He said: “Updated risk assessments will need to be made. If home working is feasible, it should be continued for employees who have tested positive for Covid. If not, if workers are too ill to work, they should stay away from work and be paid sick pay as with any other illness. If they are not ill as such then employers need to think about paying sick pay anyway or workable measures such as mask-wearing, social distancing or even some form of self-isolation within the workplace.”
Kingsley Napley employment partner Richard Fox said the loss of government guidance could lead employers to introduce “infection policies” to set rules and standards for the entire organisation so everyone is clear. He added: “It may not be wise to leave it to individual managers to take a view on isolation and vaccine requirements for members of their own departments, as that could lead to legal risk for the employer. Employers will remain responsible for the health and safety of their workers and if the government is going to remove itself from the process, other arrangements will have to come in to fill the gap.” He suggested that Acas or similar body could assume a new role of Acas of providing guidance to employers.
Dr Anthony Renshaw, regional medical director at global medical and security consultancy, International SOS, pointed to the lack of a joined-up international response being a problem for businesses: “This inconsistency in international approach has however caused confusion for many employers throughout the pandemic,” he said. “The status of reopening will remain asynchronous for a while depending on the different status of the local epidemics in different countries.
It may not be wise to leave it to individual managers to take a view on isolation and vaccine requirements” – Richard Fox, Kingsley Napley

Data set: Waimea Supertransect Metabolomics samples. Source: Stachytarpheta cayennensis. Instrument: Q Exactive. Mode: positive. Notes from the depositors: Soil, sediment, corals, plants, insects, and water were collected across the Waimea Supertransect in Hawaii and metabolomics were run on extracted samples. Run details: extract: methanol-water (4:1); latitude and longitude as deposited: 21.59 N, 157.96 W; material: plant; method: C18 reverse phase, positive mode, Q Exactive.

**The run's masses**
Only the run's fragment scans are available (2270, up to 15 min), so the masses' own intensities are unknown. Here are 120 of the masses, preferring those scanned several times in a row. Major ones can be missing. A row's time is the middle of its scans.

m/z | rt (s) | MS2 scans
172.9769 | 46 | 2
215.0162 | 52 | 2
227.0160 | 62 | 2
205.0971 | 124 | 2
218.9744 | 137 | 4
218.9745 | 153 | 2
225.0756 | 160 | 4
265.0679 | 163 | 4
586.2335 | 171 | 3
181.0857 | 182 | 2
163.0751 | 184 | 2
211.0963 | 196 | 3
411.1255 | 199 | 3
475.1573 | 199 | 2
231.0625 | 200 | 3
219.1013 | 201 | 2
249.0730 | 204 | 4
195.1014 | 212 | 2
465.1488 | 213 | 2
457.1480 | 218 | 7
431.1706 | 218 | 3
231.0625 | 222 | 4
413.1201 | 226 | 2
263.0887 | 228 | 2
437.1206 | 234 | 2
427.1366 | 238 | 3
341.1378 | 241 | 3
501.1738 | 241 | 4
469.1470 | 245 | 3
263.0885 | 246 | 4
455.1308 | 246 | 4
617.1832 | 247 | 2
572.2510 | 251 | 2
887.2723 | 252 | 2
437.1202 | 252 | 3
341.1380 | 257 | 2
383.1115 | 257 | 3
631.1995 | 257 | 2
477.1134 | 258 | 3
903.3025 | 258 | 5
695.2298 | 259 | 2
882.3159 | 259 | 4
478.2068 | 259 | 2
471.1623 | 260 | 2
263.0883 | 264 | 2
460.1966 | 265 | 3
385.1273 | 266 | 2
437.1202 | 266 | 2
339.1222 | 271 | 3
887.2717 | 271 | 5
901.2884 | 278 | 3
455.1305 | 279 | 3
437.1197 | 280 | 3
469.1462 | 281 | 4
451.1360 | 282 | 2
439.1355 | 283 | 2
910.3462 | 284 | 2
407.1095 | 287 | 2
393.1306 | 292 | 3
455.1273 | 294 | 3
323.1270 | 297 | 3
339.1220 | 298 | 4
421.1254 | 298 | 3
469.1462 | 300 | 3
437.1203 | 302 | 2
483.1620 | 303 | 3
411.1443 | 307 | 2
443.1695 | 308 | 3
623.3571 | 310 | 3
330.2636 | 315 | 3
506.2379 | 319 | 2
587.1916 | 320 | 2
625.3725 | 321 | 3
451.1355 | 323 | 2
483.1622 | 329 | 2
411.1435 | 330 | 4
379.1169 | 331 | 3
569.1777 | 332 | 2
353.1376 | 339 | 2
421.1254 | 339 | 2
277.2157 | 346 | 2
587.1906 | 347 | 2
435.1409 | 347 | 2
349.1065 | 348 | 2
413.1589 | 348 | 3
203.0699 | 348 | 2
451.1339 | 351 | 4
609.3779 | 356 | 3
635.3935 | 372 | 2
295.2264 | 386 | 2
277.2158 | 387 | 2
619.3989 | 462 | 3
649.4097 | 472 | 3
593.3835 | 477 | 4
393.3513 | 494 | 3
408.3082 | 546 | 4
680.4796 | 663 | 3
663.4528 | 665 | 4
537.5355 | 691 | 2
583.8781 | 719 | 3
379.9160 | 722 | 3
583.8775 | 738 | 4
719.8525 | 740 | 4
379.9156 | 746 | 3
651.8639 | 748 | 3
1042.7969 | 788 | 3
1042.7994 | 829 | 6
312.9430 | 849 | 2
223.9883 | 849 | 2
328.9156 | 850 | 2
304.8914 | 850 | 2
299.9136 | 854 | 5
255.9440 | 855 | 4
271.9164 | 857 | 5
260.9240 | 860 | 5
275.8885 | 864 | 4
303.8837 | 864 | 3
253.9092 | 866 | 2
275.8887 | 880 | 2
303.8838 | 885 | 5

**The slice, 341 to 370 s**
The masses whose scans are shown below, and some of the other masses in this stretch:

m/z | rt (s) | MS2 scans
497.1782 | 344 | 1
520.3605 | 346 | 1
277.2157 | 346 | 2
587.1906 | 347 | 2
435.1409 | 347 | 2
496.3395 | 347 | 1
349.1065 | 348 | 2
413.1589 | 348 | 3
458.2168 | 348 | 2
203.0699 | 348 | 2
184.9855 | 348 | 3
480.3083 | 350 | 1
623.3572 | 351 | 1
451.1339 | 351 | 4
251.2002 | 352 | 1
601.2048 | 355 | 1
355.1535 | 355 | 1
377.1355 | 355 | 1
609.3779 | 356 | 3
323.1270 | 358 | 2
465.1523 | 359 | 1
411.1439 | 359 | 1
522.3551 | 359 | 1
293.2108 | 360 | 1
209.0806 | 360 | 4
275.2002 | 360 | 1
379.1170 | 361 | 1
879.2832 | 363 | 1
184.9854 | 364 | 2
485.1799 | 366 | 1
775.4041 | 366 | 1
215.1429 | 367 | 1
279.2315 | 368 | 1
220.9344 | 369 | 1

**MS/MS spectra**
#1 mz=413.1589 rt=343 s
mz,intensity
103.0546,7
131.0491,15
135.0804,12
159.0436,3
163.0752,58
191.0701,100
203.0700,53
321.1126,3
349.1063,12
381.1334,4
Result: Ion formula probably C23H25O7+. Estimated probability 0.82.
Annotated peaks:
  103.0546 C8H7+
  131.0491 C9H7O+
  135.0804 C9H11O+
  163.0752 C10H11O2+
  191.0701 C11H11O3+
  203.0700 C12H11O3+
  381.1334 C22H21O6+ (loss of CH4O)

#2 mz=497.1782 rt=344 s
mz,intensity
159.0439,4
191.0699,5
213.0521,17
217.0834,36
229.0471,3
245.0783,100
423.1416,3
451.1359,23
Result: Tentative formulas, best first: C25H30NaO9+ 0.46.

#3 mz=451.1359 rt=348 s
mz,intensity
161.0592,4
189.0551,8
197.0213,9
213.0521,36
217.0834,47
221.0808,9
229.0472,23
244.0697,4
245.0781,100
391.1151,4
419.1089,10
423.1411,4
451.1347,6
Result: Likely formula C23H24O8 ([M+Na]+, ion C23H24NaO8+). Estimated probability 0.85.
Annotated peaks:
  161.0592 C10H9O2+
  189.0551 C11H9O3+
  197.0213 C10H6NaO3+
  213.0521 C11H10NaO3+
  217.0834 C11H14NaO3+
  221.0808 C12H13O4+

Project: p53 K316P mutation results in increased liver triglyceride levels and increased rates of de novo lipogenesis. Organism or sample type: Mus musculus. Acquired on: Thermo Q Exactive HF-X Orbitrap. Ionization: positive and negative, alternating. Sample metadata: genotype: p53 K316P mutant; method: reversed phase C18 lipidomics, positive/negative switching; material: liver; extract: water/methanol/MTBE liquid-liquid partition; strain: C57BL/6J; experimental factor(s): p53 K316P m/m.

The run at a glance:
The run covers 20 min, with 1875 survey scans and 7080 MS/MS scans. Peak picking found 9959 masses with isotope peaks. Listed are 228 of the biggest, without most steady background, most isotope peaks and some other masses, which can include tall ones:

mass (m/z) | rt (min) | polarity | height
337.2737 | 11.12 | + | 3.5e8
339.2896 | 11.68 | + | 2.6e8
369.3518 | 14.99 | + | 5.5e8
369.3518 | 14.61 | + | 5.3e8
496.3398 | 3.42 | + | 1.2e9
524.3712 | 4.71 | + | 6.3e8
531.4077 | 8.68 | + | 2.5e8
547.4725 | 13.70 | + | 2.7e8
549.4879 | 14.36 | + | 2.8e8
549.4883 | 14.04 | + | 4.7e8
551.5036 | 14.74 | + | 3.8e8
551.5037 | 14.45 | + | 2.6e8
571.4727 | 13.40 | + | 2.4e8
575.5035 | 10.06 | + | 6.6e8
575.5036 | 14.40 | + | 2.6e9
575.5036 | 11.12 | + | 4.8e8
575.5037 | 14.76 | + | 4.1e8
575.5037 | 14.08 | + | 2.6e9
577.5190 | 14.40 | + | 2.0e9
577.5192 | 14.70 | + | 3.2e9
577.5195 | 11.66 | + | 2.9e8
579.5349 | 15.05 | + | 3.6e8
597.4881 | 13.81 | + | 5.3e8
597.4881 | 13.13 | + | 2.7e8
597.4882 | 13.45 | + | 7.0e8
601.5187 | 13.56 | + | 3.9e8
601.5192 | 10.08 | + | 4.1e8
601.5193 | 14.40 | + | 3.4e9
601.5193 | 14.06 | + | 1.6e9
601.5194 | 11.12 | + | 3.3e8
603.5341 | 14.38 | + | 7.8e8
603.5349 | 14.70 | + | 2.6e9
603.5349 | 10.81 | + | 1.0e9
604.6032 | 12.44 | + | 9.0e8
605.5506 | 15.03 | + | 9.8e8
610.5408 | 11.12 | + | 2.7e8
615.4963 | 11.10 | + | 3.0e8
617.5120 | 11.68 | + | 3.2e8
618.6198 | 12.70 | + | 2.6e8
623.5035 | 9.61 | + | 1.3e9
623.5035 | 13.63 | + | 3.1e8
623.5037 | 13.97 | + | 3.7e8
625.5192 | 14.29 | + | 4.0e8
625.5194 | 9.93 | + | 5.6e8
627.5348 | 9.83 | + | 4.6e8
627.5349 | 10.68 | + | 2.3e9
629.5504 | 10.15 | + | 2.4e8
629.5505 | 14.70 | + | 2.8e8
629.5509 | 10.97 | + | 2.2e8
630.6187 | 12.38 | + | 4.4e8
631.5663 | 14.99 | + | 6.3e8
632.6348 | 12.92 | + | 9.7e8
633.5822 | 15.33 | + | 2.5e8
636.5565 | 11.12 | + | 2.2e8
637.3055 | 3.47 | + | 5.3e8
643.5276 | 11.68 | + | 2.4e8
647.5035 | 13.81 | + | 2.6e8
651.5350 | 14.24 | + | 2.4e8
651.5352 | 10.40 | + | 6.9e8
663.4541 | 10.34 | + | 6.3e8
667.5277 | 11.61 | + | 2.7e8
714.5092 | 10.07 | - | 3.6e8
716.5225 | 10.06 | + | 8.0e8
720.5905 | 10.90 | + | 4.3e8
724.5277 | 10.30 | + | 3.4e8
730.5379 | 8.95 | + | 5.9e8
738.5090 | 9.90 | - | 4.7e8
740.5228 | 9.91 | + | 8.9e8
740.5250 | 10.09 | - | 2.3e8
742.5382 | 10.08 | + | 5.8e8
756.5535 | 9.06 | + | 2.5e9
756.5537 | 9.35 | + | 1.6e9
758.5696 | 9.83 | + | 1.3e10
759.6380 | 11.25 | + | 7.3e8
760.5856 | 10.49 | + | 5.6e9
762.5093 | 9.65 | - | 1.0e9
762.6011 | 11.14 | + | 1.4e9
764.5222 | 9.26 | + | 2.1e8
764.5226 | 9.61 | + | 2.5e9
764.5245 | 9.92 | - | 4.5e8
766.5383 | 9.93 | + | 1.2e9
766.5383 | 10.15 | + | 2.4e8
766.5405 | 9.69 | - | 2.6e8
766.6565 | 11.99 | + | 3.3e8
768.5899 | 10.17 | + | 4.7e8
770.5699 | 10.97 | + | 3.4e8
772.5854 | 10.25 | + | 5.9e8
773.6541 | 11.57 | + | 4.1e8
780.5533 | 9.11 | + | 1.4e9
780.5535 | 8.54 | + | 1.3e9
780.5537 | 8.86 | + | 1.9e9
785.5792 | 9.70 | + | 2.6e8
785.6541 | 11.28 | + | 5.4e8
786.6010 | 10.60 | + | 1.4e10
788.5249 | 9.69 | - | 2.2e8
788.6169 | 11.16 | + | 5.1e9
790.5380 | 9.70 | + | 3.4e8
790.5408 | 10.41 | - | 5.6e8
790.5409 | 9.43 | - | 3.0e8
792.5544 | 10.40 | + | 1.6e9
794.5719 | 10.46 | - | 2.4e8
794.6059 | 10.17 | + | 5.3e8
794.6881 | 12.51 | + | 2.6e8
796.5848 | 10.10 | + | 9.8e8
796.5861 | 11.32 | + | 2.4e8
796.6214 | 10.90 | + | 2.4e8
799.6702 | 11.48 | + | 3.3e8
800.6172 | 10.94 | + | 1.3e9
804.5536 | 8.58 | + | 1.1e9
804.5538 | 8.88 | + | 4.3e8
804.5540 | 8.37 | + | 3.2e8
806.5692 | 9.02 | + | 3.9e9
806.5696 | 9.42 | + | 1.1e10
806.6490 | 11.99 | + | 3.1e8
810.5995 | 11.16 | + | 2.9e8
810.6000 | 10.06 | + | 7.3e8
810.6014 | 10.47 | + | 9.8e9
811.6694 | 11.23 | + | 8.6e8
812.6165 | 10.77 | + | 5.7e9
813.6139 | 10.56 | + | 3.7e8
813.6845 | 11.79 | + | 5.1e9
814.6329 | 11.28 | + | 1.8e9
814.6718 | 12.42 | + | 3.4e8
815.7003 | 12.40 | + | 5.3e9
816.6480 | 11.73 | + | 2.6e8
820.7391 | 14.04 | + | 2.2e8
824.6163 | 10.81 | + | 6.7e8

“Although some businesses may simply take government guidance, other companies have assessed their responses to announcements more cautiously, taking medical guidance on which measures can be safely relaxed or should be maintained, both to protect business continuity and to maintain the duty of care owed to their workers.”
He added that during this “noisy infodemic”, companies were increasingly turning to their health advisers to guide HR and crisis teams. Health advisers would establish the right epidemiological metrics to track, provide focused briefings to executives, and provide health data and granular on-the-ground assessments that might facilitate the reopening of an office or be a trigger to necessitate a change of track. This, he said “is how the most agile companies are increasingly responding to the changing dynamics of the pandemic”.
Author and journalist Stephen Pollard, who has leukemia, pointed to the apparent lack of planning behind Johnson’s announcement when it came to people with suppressed immunity. He said on Twitter: “PM has effectively just told half a million people with compromised immunity we can go to hell and our lives are worthless. There is a way to cover our needs AND wave all restrictions, but all PM has done is the latter – a consistent patter since shielding stopped.
“The issue is no plan for allowing us to go about our lives i.e. anti [virals] etc used for prevention. This is standard in US, Germany, Israel etc but not here where government refuses to allow us to have preventive treatments other than vaccine (useless for us).”
Echoing Pollard’s concerns Fox said that the end of the isolation rules could prove a disincentive for members of the “older workforce” and those with caring responsibilities or health vulnerabilities to come back into work.